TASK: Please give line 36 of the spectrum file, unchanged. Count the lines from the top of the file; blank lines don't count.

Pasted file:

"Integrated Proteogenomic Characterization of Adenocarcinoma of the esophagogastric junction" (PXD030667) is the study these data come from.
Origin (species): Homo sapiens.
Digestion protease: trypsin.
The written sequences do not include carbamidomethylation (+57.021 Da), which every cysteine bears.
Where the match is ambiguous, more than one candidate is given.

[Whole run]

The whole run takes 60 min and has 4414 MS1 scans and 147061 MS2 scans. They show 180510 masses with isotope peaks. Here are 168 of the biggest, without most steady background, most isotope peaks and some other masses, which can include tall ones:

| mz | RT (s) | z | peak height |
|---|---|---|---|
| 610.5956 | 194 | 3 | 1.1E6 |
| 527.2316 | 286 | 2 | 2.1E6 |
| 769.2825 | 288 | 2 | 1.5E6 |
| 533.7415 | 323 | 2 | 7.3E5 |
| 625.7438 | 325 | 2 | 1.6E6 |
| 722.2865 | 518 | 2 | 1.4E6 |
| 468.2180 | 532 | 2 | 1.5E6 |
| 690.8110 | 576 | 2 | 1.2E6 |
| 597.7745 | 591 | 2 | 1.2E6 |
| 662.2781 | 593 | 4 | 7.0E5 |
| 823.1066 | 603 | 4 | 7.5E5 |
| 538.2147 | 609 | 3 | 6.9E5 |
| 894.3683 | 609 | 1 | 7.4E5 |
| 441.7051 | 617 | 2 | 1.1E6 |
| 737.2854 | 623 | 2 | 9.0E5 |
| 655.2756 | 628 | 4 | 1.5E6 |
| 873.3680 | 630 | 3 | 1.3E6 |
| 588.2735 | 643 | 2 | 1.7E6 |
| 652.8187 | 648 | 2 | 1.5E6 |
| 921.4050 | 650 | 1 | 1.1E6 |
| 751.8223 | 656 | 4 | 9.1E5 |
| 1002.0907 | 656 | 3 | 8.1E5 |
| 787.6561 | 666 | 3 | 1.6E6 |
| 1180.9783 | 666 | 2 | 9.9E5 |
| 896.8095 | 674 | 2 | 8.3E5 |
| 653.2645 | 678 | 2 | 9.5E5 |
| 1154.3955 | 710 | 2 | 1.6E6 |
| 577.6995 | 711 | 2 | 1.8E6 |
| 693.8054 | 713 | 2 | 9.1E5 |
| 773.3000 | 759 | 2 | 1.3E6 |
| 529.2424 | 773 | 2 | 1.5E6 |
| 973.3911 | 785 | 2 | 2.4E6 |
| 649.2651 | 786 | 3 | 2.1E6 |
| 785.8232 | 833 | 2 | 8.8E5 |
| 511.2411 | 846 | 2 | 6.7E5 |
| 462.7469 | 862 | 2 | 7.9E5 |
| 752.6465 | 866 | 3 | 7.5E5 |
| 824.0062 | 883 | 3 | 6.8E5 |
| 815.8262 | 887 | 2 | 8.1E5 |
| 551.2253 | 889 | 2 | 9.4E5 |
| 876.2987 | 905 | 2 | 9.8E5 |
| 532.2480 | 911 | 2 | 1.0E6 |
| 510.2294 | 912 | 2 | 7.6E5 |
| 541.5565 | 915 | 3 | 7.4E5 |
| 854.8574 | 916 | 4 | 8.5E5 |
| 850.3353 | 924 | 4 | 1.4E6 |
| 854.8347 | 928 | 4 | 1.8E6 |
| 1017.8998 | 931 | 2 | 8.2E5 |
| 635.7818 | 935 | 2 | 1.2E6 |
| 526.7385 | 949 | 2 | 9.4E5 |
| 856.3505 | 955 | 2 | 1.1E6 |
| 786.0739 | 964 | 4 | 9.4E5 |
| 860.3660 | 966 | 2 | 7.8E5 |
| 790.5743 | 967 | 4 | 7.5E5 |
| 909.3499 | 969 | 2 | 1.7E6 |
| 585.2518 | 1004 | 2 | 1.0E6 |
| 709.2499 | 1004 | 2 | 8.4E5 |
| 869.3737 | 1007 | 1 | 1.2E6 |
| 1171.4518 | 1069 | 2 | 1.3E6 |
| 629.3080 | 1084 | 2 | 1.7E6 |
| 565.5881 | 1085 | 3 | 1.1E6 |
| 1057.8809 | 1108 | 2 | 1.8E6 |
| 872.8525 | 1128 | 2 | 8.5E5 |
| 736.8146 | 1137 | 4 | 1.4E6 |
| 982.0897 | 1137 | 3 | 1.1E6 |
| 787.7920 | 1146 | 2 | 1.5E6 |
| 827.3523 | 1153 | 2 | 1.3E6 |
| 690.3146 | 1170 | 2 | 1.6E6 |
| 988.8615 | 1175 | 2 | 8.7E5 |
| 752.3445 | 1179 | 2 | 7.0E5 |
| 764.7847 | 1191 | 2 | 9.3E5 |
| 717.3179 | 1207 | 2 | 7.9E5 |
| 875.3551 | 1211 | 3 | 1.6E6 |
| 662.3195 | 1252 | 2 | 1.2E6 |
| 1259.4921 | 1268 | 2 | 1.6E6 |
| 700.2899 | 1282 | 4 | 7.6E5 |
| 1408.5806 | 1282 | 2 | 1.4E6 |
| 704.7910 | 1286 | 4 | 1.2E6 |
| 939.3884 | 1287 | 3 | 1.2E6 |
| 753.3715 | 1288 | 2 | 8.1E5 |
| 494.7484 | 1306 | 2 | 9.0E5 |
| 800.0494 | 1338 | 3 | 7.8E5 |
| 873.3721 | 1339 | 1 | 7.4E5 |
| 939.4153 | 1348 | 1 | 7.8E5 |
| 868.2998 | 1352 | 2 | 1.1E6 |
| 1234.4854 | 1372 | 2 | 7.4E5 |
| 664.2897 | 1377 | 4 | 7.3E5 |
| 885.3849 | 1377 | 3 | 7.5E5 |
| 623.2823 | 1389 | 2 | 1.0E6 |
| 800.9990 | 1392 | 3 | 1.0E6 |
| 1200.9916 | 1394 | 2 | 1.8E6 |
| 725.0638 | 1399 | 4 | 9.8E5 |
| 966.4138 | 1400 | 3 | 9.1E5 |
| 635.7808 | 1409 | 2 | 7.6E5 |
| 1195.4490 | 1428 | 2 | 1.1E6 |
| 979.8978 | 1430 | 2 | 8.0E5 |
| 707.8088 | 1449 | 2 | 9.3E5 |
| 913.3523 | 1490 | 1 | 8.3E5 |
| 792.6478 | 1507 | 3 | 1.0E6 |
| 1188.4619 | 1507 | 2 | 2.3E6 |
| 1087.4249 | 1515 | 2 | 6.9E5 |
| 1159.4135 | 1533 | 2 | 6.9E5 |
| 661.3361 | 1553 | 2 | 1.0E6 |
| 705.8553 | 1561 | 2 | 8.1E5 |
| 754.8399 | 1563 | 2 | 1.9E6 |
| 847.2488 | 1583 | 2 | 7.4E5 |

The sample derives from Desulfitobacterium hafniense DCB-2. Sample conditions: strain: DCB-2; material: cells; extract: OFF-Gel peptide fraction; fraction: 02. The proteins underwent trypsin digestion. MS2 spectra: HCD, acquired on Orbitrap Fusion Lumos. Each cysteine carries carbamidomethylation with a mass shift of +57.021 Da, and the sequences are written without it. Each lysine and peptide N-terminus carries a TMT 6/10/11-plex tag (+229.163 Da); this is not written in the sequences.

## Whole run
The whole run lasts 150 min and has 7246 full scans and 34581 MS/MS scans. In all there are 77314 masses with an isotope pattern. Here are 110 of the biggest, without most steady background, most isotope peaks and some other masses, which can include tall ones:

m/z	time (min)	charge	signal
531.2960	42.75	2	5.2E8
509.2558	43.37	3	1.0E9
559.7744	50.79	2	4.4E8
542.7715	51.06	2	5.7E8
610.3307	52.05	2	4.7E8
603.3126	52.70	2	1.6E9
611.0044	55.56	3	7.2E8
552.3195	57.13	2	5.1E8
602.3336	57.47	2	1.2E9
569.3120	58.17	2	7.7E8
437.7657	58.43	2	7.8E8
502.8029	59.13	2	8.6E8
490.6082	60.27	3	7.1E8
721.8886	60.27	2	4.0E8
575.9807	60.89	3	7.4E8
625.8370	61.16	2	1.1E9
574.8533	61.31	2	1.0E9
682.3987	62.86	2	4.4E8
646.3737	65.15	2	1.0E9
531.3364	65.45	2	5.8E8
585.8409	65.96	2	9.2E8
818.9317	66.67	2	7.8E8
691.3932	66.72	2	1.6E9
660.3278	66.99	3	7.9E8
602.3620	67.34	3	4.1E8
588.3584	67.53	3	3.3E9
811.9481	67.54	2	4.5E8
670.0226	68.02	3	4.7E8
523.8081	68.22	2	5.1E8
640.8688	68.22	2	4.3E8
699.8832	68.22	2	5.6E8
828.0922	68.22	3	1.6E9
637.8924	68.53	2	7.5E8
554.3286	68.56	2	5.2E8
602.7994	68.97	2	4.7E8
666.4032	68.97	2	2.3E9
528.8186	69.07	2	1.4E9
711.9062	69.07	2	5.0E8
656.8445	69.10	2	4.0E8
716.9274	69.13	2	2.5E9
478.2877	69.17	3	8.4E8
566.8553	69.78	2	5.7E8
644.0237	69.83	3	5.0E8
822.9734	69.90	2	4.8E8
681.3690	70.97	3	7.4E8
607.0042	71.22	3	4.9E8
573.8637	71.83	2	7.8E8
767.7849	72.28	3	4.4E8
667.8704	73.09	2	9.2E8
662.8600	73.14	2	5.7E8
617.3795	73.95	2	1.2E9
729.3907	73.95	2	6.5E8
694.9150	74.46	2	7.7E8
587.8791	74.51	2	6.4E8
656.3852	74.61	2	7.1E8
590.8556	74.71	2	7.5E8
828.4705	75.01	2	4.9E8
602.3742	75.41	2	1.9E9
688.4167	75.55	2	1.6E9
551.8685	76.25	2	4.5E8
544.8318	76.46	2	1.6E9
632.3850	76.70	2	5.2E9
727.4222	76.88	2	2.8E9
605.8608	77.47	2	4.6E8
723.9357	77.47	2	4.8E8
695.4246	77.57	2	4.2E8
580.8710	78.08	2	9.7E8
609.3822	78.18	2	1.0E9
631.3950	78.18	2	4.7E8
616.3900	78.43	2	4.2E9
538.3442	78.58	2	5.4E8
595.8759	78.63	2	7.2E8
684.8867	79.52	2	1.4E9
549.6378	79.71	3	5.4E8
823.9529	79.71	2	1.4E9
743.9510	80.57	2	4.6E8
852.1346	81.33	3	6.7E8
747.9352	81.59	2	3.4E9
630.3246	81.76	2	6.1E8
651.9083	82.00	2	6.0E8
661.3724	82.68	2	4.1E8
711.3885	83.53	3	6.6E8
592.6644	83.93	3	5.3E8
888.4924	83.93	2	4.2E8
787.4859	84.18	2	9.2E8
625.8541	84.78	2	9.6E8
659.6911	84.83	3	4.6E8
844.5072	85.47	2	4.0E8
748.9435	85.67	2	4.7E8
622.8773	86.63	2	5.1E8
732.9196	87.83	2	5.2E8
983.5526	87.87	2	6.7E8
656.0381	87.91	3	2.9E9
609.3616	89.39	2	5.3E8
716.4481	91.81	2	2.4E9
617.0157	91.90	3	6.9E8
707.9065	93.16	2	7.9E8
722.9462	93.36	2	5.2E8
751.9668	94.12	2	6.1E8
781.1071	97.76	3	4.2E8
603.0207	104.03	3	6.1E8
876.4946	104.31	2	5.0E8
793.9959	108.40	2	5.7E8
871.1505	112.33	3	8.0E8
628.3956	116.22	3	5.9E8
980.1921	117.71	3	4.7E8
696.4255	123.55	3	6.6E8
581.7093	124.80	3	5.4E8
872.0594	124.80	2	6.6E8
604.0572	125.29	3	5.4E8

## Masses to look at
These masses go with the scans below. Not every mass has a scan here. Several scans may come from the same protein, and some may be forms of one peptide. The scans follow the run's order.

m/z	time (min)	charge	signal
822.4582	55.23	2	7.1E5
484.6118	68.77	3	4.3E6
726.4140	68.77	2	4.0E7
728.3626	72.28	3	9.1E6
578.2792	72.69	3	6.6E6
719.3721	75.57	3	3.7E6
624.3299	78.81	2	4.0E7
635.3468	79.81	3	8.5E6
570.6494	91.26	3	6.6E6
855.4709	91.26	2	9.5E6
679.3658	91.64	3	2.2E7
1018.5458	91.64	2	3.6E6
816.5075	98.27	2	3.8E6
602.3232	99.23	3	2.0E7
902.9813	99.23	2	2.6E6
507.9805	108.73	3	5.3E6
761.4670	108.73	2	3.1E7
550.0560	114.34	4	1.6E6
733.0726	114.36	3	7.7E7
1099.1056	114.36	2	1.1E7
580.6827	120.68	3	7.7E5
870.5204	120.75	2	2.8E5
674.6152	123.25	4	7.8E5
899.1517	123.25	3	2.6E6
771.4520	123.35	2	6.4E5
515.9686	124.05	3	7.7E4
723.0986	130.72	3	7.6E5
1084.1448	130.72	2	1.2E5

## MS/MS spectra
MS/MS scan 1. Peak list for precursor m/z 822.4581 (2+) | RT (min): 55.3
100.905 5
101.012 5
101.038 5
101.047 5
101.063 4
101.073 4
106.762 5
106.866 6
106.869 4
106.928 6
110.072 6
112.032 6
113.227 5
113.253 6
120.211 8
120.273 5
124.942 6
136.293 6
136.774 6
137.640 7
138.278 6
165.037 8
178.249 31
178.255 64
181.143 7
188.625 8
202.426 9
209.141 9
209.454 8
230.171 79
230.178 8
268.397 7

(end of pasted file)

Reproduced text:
| 1154.3955 | 710 | 2 | 1.6E6 |